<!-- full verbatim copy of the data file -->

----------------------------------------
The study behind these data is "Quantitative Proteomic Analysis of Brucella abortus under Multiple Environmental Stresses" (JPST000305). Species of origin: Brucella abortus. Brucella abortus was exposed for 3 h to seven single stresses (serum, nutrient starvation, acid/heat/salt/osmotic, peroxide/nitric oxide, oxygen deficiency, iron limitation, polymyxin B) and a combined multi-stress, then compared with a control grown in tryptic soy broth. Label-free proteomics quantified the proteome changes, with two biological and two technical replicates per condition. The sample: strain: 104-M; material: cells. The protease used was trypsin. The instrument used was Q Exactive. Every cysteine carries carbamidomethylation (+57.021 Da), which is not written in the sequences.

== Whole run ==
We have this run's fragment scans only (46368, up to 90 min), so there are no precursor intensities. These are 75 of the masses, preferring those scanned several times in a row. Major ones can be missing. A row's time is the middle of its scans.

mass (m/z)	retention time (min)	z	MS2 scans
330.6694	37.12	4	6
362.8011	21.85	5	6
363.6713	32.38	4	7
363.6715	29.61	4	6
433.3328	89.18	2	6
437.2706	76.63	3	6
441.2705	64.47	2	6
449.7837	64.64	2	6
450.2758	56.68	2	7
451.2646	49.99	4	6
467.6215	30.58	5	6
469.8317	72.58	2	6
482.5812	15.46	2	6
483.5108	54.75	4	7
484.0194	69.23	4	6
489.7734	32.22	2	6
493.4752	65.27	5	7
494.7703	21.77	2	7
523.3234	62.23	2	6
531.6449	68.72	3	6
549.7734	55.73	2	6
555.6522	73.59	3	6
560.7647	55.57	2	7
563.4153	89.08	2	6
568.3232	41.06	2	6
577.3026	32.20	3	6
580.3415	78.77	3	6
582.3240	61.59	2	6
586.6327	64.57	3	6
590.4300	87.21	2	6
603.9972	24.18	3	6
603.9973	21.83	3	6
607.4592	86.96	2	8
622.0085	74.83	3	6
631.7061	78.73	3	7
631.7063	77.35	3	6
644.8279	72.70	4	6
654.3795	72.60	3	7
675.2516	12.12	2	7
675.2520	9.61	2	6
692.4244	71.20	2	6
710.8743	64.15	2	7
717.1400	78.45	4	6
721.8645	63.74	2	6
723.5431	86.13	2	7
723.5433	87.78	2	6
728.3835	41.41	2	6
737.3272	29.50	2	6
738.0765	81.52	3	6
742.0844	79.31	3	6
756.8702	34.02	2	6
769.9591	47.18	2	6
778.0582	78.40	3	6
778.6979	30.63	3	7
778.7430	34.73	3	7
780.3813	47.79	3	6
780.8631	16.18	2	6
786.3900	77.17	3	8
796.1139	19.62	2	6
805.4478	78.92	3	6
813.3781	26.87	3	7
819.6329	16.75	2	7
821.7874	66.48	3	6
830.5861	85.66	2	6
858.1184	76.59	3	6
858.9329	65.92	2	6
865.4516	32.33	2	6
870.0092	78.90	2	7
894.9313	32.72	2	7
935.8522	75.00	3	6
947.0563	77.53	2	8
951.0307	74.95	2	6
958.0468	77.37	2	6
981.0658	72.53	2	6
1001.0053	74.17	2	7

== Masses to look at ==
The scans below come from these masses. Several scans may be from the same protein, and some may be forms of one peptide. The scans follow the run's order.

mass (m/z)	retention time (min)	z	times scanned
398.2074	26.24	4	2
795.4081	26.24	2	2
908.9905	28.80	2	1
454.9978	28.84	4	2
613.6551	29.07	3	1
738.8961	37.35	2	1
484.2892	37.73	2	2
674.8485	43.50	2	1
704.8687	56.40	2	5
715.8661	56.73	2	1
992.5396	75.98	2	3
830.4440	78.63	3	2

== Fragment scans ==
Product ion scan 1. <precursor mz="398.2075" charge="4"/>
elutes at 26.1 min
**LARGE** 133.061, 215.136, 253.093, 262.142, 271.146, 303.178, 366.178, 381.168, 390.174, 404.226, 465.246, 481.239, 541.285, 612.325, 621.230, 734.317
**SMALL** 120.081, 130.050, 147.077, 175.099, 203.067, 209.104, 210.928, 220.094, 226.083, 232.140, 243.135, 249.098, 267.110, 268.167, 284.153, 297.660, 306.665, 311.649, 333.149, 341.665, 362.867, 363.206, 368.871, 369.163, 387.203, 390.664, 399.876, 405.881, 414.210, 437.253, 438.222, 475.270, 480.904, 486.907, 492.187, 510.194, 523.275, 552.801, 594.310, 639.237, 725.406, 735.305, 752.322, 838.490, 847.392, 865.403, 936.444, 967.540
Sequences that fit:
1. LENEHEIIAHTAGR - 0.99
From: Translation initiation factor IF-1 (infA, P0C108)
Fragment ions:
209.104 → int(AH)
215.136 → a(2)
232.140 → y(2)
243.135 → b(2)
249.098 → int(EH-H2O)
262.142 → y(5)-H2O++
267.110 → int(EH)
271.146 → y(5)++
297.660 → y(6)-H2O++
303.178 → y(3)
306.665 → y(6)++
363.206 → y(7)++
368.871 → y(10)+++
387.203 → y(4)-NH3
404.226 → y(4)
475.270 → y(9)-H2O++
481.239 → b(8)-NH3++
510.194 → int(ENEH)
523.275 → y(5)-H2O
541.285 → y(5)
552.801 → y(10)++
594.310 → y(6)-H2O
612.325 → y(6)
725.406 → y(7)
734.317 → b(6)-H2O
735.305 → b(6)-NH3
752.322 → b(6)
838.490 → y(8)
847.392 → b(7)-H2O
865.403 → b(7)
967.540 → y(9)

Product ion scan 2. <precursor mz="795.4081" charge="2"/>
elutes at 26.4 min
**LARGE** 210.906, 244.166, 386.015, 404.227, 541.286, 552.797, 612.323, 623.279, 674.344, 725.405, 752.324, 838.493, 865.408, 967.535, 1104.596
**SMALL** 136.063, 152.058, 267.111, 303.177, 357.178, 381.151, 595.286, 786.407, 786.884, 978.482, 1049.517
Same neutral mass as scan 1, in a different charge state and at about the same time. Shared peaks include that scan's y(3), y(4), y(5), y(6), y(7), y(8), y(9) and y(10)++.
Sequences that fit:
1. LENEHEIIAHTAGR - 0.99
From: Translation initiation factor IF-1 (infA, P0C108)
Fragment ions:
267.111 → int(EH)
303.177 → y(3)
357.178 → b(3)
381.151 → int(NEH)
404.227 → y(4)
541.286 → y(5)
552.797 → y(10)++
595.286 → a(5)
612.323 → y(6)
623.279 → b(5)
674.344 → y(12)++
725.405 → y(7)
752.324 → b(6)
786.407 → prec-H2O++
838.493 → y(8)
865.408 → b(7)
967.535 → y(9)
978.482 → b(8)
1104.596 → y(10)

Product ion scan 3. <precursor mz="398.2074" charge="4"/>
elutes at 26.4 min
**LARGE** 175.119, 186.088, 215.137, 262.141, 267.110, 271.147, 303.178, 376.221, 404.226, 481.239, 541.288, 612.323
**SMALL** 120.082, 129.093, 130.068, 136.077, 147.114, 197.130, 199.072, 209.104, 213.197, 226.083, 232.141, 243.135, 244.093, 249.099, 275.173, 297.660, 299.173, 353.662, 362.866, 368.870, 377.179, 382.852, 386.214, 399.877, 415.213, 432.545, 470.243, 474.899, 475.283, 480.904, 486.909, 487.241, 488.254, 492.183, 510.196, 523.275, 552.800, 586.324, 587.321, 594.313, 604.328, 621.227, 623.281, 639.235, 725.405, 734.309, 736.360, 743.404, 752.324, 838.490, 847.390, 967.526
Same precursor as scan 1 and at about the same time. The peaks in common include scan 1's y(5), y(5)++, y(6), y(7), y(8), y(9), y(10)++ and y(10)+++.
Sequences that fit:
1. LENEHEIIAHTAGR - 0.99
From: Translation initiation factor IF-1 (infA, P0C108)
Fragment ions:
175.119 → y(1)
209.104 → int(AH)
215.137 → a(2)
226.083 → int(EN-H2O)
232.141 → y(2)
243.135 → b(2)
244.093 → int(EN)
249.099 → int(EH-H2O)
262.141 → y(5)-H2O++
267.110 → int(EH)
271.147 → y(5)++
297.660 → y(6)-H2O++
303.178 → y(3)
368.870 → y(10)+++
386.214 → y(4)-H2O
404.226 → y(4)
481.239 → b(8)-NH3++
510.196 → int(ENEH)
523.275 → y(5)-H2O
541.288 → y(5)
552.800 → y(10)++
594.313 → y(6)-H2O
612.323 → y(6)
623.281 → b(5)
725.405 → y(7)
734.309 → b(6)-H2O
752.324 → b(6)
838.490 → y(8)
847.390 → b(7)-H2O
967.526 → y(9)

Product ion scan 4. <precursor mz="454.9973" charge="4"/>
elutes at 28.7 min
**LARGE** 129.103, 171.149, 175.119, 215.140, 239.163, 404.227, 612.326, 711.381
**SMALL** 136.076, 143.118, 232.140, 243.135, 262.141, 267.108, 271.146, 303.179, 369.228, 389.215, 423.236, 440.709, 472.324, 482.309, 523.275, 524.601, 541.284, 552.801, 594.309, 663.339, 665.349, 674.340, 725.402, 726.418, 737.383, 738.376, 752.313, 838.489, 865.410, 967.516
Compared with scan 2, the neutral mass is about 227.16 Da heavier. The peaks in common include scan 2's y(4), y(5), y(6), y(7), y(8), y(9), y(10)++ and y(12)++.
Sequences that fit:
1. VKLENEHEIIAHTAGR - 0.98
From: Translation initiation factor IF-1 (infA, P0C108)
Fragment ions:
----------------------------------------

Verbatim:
The study behind these data is "Quantitative Proteomic Analysis of Brucella abortus under Multiple Environmental Stresses" (JPST000305). Species of origin: Brucella abortus. Brucella abortus was exposed for 3 h to seven single stresses (serum, nutrient starvation, acid/heat/salt/osmotic, peroxide/nitric oxide, oxygen deficiency, iron limitation, polymyxin B) and a combined multi-stress, then compared with a control grown in tryptic soy broth. Label-free proteomics quantified the proteome changes, with two biological and two technical replicates per condition. The sample: strain: 104-M; material: cells. The protease used was trypsin. The instrument used was Q Exactive. Every cysteine carries carbamidomethylation (+57.021 Da), which is not written in the sequences.

== Whole run ==
We have this run's fragment scans only (46368, up to 90 min), so there are no precursor intensities. These are 75 of the masses, preferring those scanned several times in a row. Major ones can be missing. A row's time is the middle of its scans.

mass (m/z)	retention time (min)	z	MS2 scans
330.6694	37.12	4	6
362.8011	21.85	5	6
363.6713	32.38	4	7
363.6715	29.61	4	6
433.3328	89.18	2	6
437.2706	76.63	3	6
441.2705	64.47	2	6
449.7837	64.64	2	6
450.2758	56.68	2	7
451.2646	49.99	4	6
467.6215	30.58	5	6
469.8317	72.58	2	6
482.5812	15.46	2	6
483.5108	54.75	4	7
484.0194	69.23	4	6
489.7734	32.22	2	6
493.4752	65.27	5	7
494.7703	21.77	2	7
523.3234	62.23	2	6
531.6449	68.72	3	6
549.7734	55.73	2	6
555.6522	73.59	3	6
560.7647	55.57	2	7
563.4153	89.08	2	6
568.3232	41.06	2	6
577.3026	32.20	3	6
580.3415	78.77	3	6
582.3240	61.59	2	6
586.6327	64.57	3	6
590.4300	87.21	2	6
603.9972	24.18	3	6
603.9973	21.83	3	6
607.4592	86.96	2	8
622.0085	74.83	3	6
631.7061	78.73	3	7
631.7063	77.35	3	6
644.8279	72.70	4	6
654.3795	72.60	3	7
675.2516	12.12	2	7
675.2520	9.61	2	6
692.4244	71.20	2	6
710.8743	64.15	2	7
717.1400	78.45	4	6
721.8645	63.74	2	6
723.5431	86.13	2	7
723.5433	87.78	2	6
728.3835	41.41	2	6
737.3272	29.50	2	6
738.0765	81.52	3	6
742.0844	79.31	3	6
756.8702	34.02	2	6
769.9591	47.18	2	6
778.0582	78.40	3	6
778.6979	30.63	3	7
778.7430	34.73	3	7
780.3813	47.79	3	6
780.8631	16.18	2	6
786.3900	77.17	3	8
796.1139	19.62	2	6
805.4478	78.92	3	6
813.3781	26.87	3	7
819.6329	16.75	2	7
821.7874	66.48	3	6
830.5861	85.66	2	6
858.1184	76.59	3	6
858.9329	65.92	2	6
865.4516	32.33	2	6
870.0092	78.90	2	7
894.9313	32.72	2	7
935.8522	75.00	3	6
947.0563	77.53	2	8
951.0307	74.95	2	6
958.0468	77.37	2	6
981.0658	72.53	2	6
1001.0053	74.17	2	7

== Masses to look at ==
The scans below come from these masses. Several scans may be from the same protein, and some may be forms of one peptide. The scans follow the run's order.

mass (m/z)	retention time (min)	z	times scanned
398.2074	26.24	4	2
795.4081	26.24	2	2
908.9905	28.80	2	1
454.9978	28.84	4	2
613.6551	29.07	3	1
738.8961	37.35	2	1
484.2892	37.73	2	2
674.8485	43.50	2	1
704.8687	56.40	2	5
715.8661	56.73	2	1
992.5396	75.98	2	3
830.4440	78.63	3	2

== Fragment scans ==
Product ion scan 1. <precursor mz="398.2075" charge="4"/>
elutes at 26.1 min
**LARGE** 133.061, 215.136, 253.093, 262.142, 271.146, 303.178, 366.178, 381.168, 390.174, 404.226, 465.246, 481.239, 541.285, 612.325, 621.230, 734.317
**SMALL** 120.081, 130.050, 147.077, 175.099, 203.067, 209.104, 210.928, 220.094, 226.083, 232.140, 243.135, 249.098, 267.110, 268.167, 284.153, 297.660, 306.665, 311.649, 333.149, 341.665, 362.867, 363.206, 368.871, 369.163, 387.203, 390.664, 399.876, 405.881, 414.210, 437.253, 438.222, 475.270, 480.904, 486.907, 492.187, 510.194, 523.275, 552.801, 594.310, 639.237, 725.406, 735.305, 752.322, 838.490, 847.392, 865.403, 936.444, 967.540
Sequences that fit:
1. LENEHEIIAHTAGR - 0.99
From: Translation initiation factor IF-1 (infA, P0C108)
Fragment ions:
209.104 → int(AH)
215.136 → a(2)
232.140 → y(2)
243.135 → b(2)
249.098 → int(EH-H2O)
262.142 → y(5)-H2O++
267.110 → int(EH)
271.146 → y(5)++
297.660 → y(6)-H2O++
303.178 → y(3)
306.665 → y(6)++
363.206 → y(7)++
368.871 → y(10)+++
387.203 → y(4)-NH3
404.226 → y(4)
475.270 → y(9)-H2O++
481.239 → b(8)-NH3++
510.194 → int(ENEH)
523.275 → y(5)-H2O
541.285 → y(5)
552.801 → y(10)++
594.310 → y(6)-H2O
612.325 → y(6)
725.406 → y(7)
734.317 → b(6)-H2O
735.305 → b(6)-NH3
752.322 → b(6)
838.490 → y(8)
847.392 → b(7)-H2O
865.403 → b(7)
967.540 → y(9)

Product ion scan 2. <precursor mz="795.4081" charge="2"/>
elutes at 26.4 min
**LARGE** 210.906, 244.166, 386.015, 404.227, 541.286, 552.797, 612.323, 623.279, 674.344, 725.405, 752.324, 838.493, 865.408, 967.535, 1104.596
**SMALL** 136.063, 152.058, 267.111, 303.177, 357.178, 381.151, 595.286, 786.407, 786.884, 978.482, 1049.517
Same neutral mass as scan 1, in a different charge state and at about the same time. Shared peaks include that scan's y(3), y(4), y(5), y(6), y(7), y(8), y(9) and y(10)++.
Sequences that fit:
1. LENEHEIIAHTAGR - 0.99
From: Translation initiation factor IF-1 (infA, P0C108)
Fragment ions:
267.111 → int(EH)
303.177 → y(3)
357.178 → b(3)
381.151 → int(NEH)
404.227 → y(4)
541.286 → y(5)
552.797 → y(10)++
595.286 → a(5)
612.323 → y(6)
623.279 → b(5)
674.344 → y(12)++
725.405 → y(7)
752.324 → b(6)
786.407 → prec-H2O++
838.493 → y(8)
865.408 → b(7)
967.535 → y(9)
978.482 → b(8)
1104.596 → y(10)

Product ion scan 3. <precursor mz="398.2074" charge="4"/>
elutes at 26.4 min
**LARGE** 175.119, 186.088, 215.137, 262.141, 267.110, 271.147, 303.178, 376.221, 404.226, 481.239, 541.288, 612.323
**SMALL** 120.082, 129.093, 130.068, 136.077, 147.114, 197.130, 199.072, 209.104, 213.197, 226.083, 232.141, 243.135, 244.093, 249.099, 275.173, 297.660, 299.173, 353.662, 362.866, 368.870, 377.179, 382.852, 386.214, 399.877, 415.213, 432.545, 470.243, 474.899, 475.283, 480.904, 486.909, 487.241, 488.254, 492.183, 510.196, 523.275, 552.800, 586.324, 587.321, 594.313, 604.328, 621.227, 623.281, 639.235, 725.405, 734.309, 736.360, 743.404, 752.324, 838.490, 847.390, 967.526
Same precursor as scan 1 and at about the same time. The peaks in common include scan 1's y(5), y(5)++, y(6), y(7), y(8), y(9), y(10)++ and y(10)+++.
Sequences that fit:
1. LENEHEIIAHTAGR - 0.99
From: Translation initiation factor IF-1 (infA, P0C108)
Fragment ions:
175.119 → y(1)
209.104 → int(AH)
215.137 → a(2)
226.083 → int(EN-H2O)
232.141 → y(2)
243.135 → b(2)
244.093 → int(EN)
249.099 → int(EH-H2O)
262.141 → y(5)-H2O++
267.110 → int(EH)
271.147 → y(5)++
297.660 → y(6)-H2O++
303.178 → y(3)
368.870 → y(10)+++
386.214 → y(4)-H2O
404.226 → y(4)
481.239 → b(8)-NH3++
510.196 → int(ENEH)
523.275 → y(5)-H2O
541.288 → y(5)
552.800 → y(10)++
594.313 → y(6)-H2O
612.323 → y(6)
623.281 → b(5)
725.405 → y(7)
734.309 → b(6)-H2O
752.324 → b(6)
838.490 → y(8)
847.390 → b(7)-H2O
967.526 → y(9)

Product ion scan 4. <precursor mz="454.9973" charge="4"/>
elutes at 28.7 min
**LARGE** 129.103, 171.149, 175.119, 215.140, 239.163, 404.227, 612.326, 711.381
**SMALL** 136.076, 143.118, 232.140, 243.135, 262.141, 267.108, 271.146, 303.179, 369.228, 389.215, 423.236, 440.709, 472.324, 482.309, 523.275, 524.601, 541.284, 552.801, 594.309, 663.339, 665.349, 674.340, 725.402, 726.418, 737.383, 738.376, 752.313, 838.489, 865.410, 967.516
Compared with scan 2, the neutral mass is about 227.16 Da heavier. The peaks in common include scan 2's y(4), y(5), y(6), y(7), y(8), y(9), y(10)++ and y(12)++.
Sequences that fit:
1. VKLENEHEIIAHTAGR - 0.98
From: Translation initiation factor IF-1 (infA, P0C108)
Fragment ions: